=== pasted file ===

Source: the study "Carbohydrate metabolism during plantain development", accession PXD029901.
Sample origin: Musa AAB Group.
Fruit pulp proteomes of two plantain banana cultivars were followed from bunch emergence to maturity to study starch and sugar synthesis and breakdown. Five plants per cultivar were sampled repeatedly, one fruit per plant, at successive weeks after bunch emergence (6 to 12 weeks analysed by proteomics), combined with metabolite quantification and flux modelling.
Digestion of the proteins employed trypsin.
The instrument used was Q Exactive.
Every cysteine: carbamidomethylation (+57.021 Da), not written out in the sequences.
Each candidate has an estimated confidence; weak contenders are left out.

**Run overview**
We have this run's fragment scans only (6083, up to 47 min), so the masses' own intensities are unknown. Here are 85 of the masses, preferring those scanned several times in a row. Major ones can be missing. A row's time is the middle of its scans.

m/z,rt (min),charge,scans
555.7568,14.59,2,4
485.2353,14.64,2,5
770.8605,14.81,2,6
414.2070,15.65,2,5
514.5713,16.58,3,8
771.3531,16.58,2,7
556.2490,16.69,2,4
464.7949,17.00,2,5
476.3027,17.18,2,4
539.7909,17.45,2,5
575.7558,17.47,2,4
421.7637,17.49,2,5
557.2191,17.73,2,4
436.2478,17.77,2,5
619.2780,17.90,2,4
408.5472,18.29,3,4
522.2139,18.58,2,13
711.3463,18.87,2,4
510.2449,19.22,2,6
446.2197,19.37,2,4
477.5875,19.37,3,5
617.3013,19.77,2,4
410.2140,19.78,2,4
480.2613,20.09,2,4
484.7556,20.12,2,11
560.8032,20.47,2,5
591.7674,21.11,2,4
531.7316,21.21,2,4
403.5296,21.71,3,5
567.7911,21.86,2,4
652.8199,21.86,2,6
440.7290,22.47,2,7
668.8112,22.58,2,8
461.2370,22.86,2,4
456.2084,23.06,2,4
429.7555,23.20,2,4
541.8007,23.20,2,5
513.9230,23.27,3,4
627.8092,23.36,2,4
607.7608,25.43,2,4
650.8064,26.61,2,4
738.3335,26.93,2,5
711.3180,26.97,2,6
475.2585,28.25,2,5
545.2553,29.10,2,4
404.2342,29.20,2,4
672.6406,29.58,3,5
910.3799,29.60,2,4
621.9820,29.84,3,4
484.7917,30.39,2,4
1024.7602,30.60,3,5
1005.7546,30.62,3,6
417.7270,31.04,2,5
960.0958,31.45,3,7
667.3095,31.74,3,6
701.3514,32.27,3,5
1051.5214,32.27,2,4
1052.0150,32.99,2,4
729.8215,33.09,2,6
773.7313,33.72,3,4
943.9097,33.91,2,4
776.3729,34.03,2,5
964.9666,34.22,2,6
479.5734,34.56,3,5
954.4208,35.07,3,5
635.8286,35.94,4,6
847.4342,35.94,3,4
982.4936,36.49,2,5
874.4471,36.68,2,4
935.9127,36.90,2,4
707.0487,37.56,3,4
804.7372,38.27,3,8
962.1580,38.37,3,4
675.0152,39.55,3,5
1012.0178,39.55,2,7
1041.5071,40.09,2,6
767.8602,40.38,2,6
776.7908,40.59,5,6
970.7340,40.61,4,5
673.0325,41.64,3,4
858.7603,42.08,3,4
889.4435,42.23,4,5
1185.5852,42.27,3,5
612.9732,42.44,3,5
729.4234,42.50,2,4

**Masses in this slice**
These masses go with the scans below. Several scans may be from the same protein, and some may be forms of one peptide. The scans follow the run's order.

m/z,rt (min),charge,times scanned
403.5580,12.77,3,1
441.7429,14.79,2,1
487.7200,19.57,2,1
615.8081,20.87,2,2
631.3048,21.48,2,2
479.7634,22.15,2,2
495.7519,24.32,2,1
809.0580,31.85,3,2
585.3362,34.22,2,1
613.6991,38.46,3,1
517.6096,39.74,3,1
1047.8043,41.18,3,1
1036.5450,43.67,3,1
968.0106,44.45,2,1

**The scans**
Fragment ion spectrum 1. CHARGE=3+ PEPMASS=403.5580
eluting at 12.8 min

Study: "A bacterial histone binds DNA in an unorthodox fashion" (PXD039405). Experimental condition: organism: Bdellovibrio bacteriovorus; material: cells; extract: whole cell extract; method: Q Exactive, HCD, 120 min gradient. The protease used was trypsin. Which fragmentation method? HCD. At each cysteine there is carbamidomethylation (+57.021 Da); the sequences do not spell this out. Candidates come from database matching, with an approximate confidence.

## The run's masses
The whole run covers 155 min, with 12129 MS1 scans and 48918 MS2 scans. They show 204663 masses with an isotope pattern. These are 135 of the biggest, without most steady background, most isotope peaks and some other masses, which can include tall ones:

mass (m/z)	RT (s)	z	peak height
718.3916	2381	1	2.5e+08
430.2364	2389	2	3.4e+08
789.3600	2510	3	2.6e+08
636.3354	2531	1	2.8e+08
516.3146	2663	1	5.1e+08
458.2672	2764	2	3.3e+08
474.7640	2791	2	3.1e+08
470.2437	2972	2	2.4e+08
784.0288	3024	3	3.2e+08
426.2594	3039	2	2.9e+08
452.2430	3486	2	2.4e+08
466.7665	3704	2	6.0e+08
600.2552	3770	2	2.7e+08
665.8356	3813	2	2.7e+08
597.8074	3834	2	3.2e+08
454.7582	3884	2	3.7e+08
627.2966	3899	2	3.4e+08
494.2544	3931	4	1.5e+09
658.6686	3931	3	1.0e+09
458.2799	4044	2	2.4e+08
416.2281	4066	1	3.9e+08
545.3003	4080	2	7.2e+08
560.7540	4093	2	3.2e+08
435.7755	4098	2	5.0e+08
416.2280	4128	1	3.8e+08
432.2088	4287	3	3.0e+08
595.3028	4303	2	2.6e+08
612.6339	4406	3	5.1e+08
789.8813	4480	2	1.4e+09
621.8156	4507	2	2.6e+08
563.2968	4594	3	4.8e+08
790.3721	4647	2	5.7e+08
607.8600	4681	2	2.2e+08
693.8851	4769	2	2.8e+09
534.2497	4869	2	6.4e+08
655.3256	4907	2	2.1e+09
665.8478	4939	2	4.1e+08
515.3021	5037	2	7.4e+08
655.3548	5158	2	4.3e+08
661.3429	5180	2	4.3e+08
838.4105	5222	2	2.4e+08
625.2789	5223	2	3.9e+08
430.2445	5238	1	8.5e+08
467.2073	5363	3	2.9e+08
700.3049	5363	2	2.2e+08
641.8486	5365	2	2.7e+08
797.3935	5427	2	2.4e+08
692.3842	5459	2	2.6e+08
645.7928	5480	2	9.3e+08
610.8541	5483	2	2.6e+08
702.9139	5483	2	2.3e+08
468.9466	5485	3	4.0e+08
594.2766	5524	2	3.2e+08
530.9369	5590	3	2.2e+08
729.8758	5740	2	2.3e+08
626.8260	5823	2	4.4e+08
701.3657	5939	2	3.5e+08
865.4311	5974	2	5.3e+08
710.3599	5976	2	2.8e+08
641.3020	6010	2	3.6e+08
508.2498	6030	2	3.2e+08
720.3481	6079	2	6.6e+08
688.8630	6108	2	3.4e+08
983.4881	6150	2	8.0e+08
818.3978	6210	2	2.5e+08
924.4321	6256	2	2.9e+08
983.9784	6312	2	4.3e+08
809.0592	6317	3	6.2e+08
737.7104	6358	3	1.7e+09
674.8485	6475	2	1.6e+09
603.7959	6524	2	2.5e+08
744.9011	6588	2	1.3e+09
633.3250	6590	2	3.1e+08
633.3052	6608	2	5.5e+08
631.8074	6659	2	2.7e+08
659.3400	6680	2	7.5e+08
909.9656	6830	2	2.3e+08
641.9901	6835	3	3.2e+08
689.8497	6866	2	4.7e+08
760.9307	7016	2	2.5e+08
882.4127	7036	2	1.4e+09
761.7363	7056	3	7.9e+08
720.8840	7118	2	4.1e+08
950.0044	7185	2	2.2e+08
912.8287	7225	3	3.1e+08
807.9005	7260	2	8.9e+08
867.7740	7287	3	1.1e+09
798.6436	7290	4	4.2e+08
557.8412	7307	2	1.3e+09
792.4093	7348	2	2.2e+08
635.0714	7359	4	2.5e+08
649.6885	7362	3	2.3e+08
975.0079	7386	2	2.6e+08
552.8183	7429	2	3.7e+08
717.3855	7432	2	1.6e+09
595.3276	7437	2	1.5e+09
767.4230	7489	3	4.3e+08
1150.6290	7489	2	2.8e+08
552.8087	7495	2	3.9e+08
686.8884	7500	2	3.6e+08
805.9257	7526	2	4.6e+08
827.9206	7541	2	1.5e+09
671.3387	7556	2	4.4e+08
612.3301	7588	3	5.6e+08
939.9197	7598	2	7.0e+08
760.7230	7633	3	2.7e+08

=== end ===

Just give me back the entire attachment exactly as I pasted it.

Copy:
Source: the study "Carbohydrate metabolism during plantain development", accession PXD029901.
Sample origin: Musa AAB Group.
Fruit pulp proteomes of two plantain banana cultivars were followed from bunch emergence to maturity to study starch and sugar synthesis and breakdown. Five plants per cultivar were sampled repeatedly, one fruit per plant, at successive weeks after bunch emergence (6 to 12 weeks analysed by proteomics), combined with metabolite quantification and flux modelling.
Digestion of the proteins employed trypsin.
The instrument used was Q Exactive.
Every cysteine: carbamidomethylation (+57.021 Da), not written out in the sequences.
Each candidate has an estimated confidence; weak contenders are left out.

**Run overview**
We have this run's fragment scans only (6083, up to 47 min), so the masses' own intensities are unknown. Here are 85 of the masses, preferring those scanned several times in a row. Major ones can be missing. A row's time is the middle of its scans.

m/z,rt (min),charge,scans
555.7568,14.59,2,4
485.2353,14.64,2,5
770.8605,14.81,2,6
414.2070,15.65,2,5
514.5713,16.58,3,8
771.3531,16.58,2,7
556.2490,16.69,2,4
464.7949,17.00,2,5
476.3027,17.18,2,4
539.7909,17.45,2,5
575.7558,17.47,2,4
421.7637,17.49,2,5
557.2191,17.73,2,4
436.2478,17.77,2,5
619.2780,17.90,2,4
408.5472,18.29,3,4
522.2139,18.58,2,13
711.3463,18.87,2,4
510.2449,19.22,2,6
446.2197,19.37,2,4
477.5875,19.37,3,5
617.3013,19.77,2,4
410.2140,19.78,2,4
480.2613,20.09,2,4
484.7556,20.12,2,11
560.8032,20.47,2,5
591.7674,21.11,2,4
531.7316,21.21,2,4
403.5296,21.71,3,5
567.7911,21.86,2,4
652.8199,21.86,2,6
440.7290,22.47,2,7
668.8112,22.58,2,8
461.2370,22.86,2,4
456.2084,23.06,2,4
429.7555,23.20,2,4
541.8007,23.20,2,5
513.9230,23.27,3,4
627.8092,23.36,2,4
607.7608,25.43,2,4
650.8064,26.61,2,4
738.3335,26.93,2,5
711.3180,26.97,2,6
475.2585,28.25,2,5
545.2553,29.10,2,4
404.2342,29.20,2,4
672.6406,29.58,3,5
910.3799,29.60,2,4
621.9820,29.84,3,4
484.7917,30.39,2,4
1024.7602,30.60,3,5
1005.7546,30.62,3,6
417.7270,31.04,2,5
960.0958,31.45,3,7
667.3095,31.74,3,6
701.3514,32.27,3,5
1051.5214,32.27,2,4
1052.0150,32.99,2,4
729.8215,33.09,2,6
773.7313,33.72,3,4
943.9097,33.91,2,4
776.3729,34.03,2,5
964.9666,34.22,2,6
479.5734,34.56,3,5
954.4208,35.07,3,5
635.8286,35.94,4,6
847.4342,35.94,3,4
982.4936,36.49,2,5
874.4471,36.68,2,4
935.9127,36.90,2,4
707.0487,37.56,3,4
804.7372,38.27,3,8
962.1580,38.37,3,4
675.0152,39.55,3,5
1012.0178,39.55,2,7
1041.5071,40.09,2,6
767.8602,40.38,2,6
776.7908,40.59,5,6
970.7340,40.61,4,5
673.0325,41.64,3,4
858.7603,42.08,3,4
889.4435,42.23,4,5
1185.5852,42.27,3,5
612.9732,42.44,3,5
729.4234,42.50,2,4

**Masses in this slice**
These masses go with the scans below. Several scans may be from the same protein, and some may be forms of one peptide. The scans follow the run's order.

m/z,rt (min),charge,times scanned
403.5580,12.77,3,1
441.7429,14.79,2,1
487.7200,19.57,2,1
615.8081,20.87,2,2
631.3048,21.48,2,2
479.7634,22.15,2,2
495.7519,24.32,2,1
809.0580,31.85,3,2
585.3362,34.22,2,1
613.6991,38.46,3,1
517.6096,39.74,3,1
1047.8043,41.18,3,1
1036.5450,43.67,3,1
968.0106,44.45,2,1

**The scans**
Fragment ion spectrum 1. CHARGE=3+ PEPMASS=403.5580
eluting at 12.8 min

Study: "A bacterial histone binds DNA in an unorthodox fashion" (PXD039405). Experimental condition: organism: Bdellovibrio bacteriovorus; material: cells; extract: whole cell extract; method: Q Exactive, HCD, 120 min gradient. The protease used was trypsin. Which fragmentation method? HCD. At each cysteine there is carbamidomethylation (+57.021 Da); the sequences do not spell this out. Candidates come from database matching, with an approximate confidence.

## The run's masses
The whole run covers 155 min, with 12129 MS1 scans and 48918 MS2 scans. They show 204663 masses with an isotope pattern. These are 135 of the biggest, without most steady background, most isotope peaks and some other masses, which can include tall ones:

mass (m/z)	RT (s)	z	peak height
718.3916	2381	1	2.5e+08
430.2364	2389	2	3.4e+08
789.3600	2510	3	2.6e+08
636.3354	2531	1	2.8e+08
516.3146	2663	1	5.1e+08
458.2672	2764	2	3.3e+08
474.7640	2791	2	3.1e+08
470.2437	2972	2	2.4e+08
784.0288	3024	3	3.2e+08
426.2594	3039	2	2.9e+08
452.2430	3486	2	2.4e+08
466.7665	3704	2	6.0e+08
600.2552	3770	2	2.7e+08
665.8356	3813	2	2.7e+08
597.8074	3834	2	3.2e+08
454.7582	3884	2	3.7e+08
627.2966	3899	2	3.4e+08
494.2544	3931	4	1.5e+09
658.6686	3931	3	1.0e+09
458.2799	4044	2	2.4e+08
416.2281	4066	1	3.9e+08
545.3003	4080	2	7.2e+08
560.7540	4093	2	3.2e+08
435.7755	4098	2	5.0e+08
416.2280	4128	1	3.8e+08
432.2088	4287	3	3.0e+08
595.3028	4303	2	2.6e+08
612.6339	4406	3	5.1e+08
789.8813	4480	2	1.4e+09
621.8156	4507	2	2.6e+08
563.2968	4594	3	4.8e+08
790.3721	4647	2	5.7e+08
607.8600	4681	2	2.2e+08
693.8851	4769	2	2.8e+09
534.2497	4869	2	6.4e+08
655.3256	4907	2	2.1e+09
665.8478	4939	2	4.1e+08
515.3021	5037	2	7.4e+08
655.3548	5158	2	4.3e+08
661.3429	5180	2	4.3e+08
838.4105	5222	2	2.4e+08
625.2789	5223	2	3.9e+08
430.2445	5238	1	8.5e+08
467.2073	5363	3	2.9e+08
700.3049	5363	2	2.2e+08
641.8486	5365	2	2.7e+08
797.3935	5427	2	2.4e+08
692.3842	5459	2	2.6e+08
645.7928	5480	2	9.3e+08
610.8541	5483	2	2.6e+08
702.9139	5483	2	2.3e+08
468.9466	5485	3	4.0e+08
594.2766	5524	2	3.2e+08
530.9369	5590	3	2.2e+08
729.8758	5740	2	2.3e+08
626.8260	5823	2	4.4e+08
701.3657	5939	2	3.5e+08
865.4311	5974	2	5.3e+08
710.3599	5976	2	2.8e+08
641.3020	6010	2	3.6e+08
508.2498	6030	2	3.2e+08
720.3481	6079	2	6.6e+08
688.8630	6108	2	3.4e+08
983.4881	6150	2	8.0e+08
818.3978	6210	2	2.5e+08
924.4321	6256	2	2.9e+08
983.9784	6312	2	4.3e+08
809.0592	6317	3	6.2e+08
737.7104	6358	3	1.7e+09
674.8485	6475	2	1.6e+09
603.7959	6524	2	2.5e+08
744.9011	6588	2	1.3e+09
633.3250	6590	2	3.1e+08
633.3052	6608	2	5.5e+08
631.8074	6659	2	2.7e+08
659.3400	6680	2	7.5e+08
909.9656	6830	2	2.3e+08
641.9901	6835	3	3.2e+08
689.8497	6866	2	4.7e+08
760.9307	7016	2	2.5e+08
882.4127	7036	2	1.4e+09
761.7363	7056	3	7.9e+08
720.8840	7118	2	4.1e+08
950.0044	7185	2	2.2e+08
912.8287	7225	3	3.1e+08
807.9005	7260	2	8.9e+08
867.7740	7287	3	1.1e+09
798.6436	7290	4	4.2e+08
557.8412	7307	2	1.3e+09
792.4093	7348	2	2.2e+08
635.0714	7359	4	2.5e+08
649.6885	7362	3	2.3e+08
975.0079	7386	2	2.6e+08
552.8183	7429	2	3.7e+08
717.3855	7432	2	1.6e+09
595.3276	7437	2	1.5e+09
767.4230	7489	3	4.3e+08
1150.6290	7489	2	2.8e+08
552.8087	7495	2	3.9e+08
686.8884	7500	2	3.6e+08
805.9257	7526	2	4.6e+08
827.9206	7541	2	1.5e+09
671.3387	7556	2	4.4e+08
612.3301	7588	3	5.6e+08
939.9197	7598	2	7.0e+08
760.7230	7633	3	2.7e+08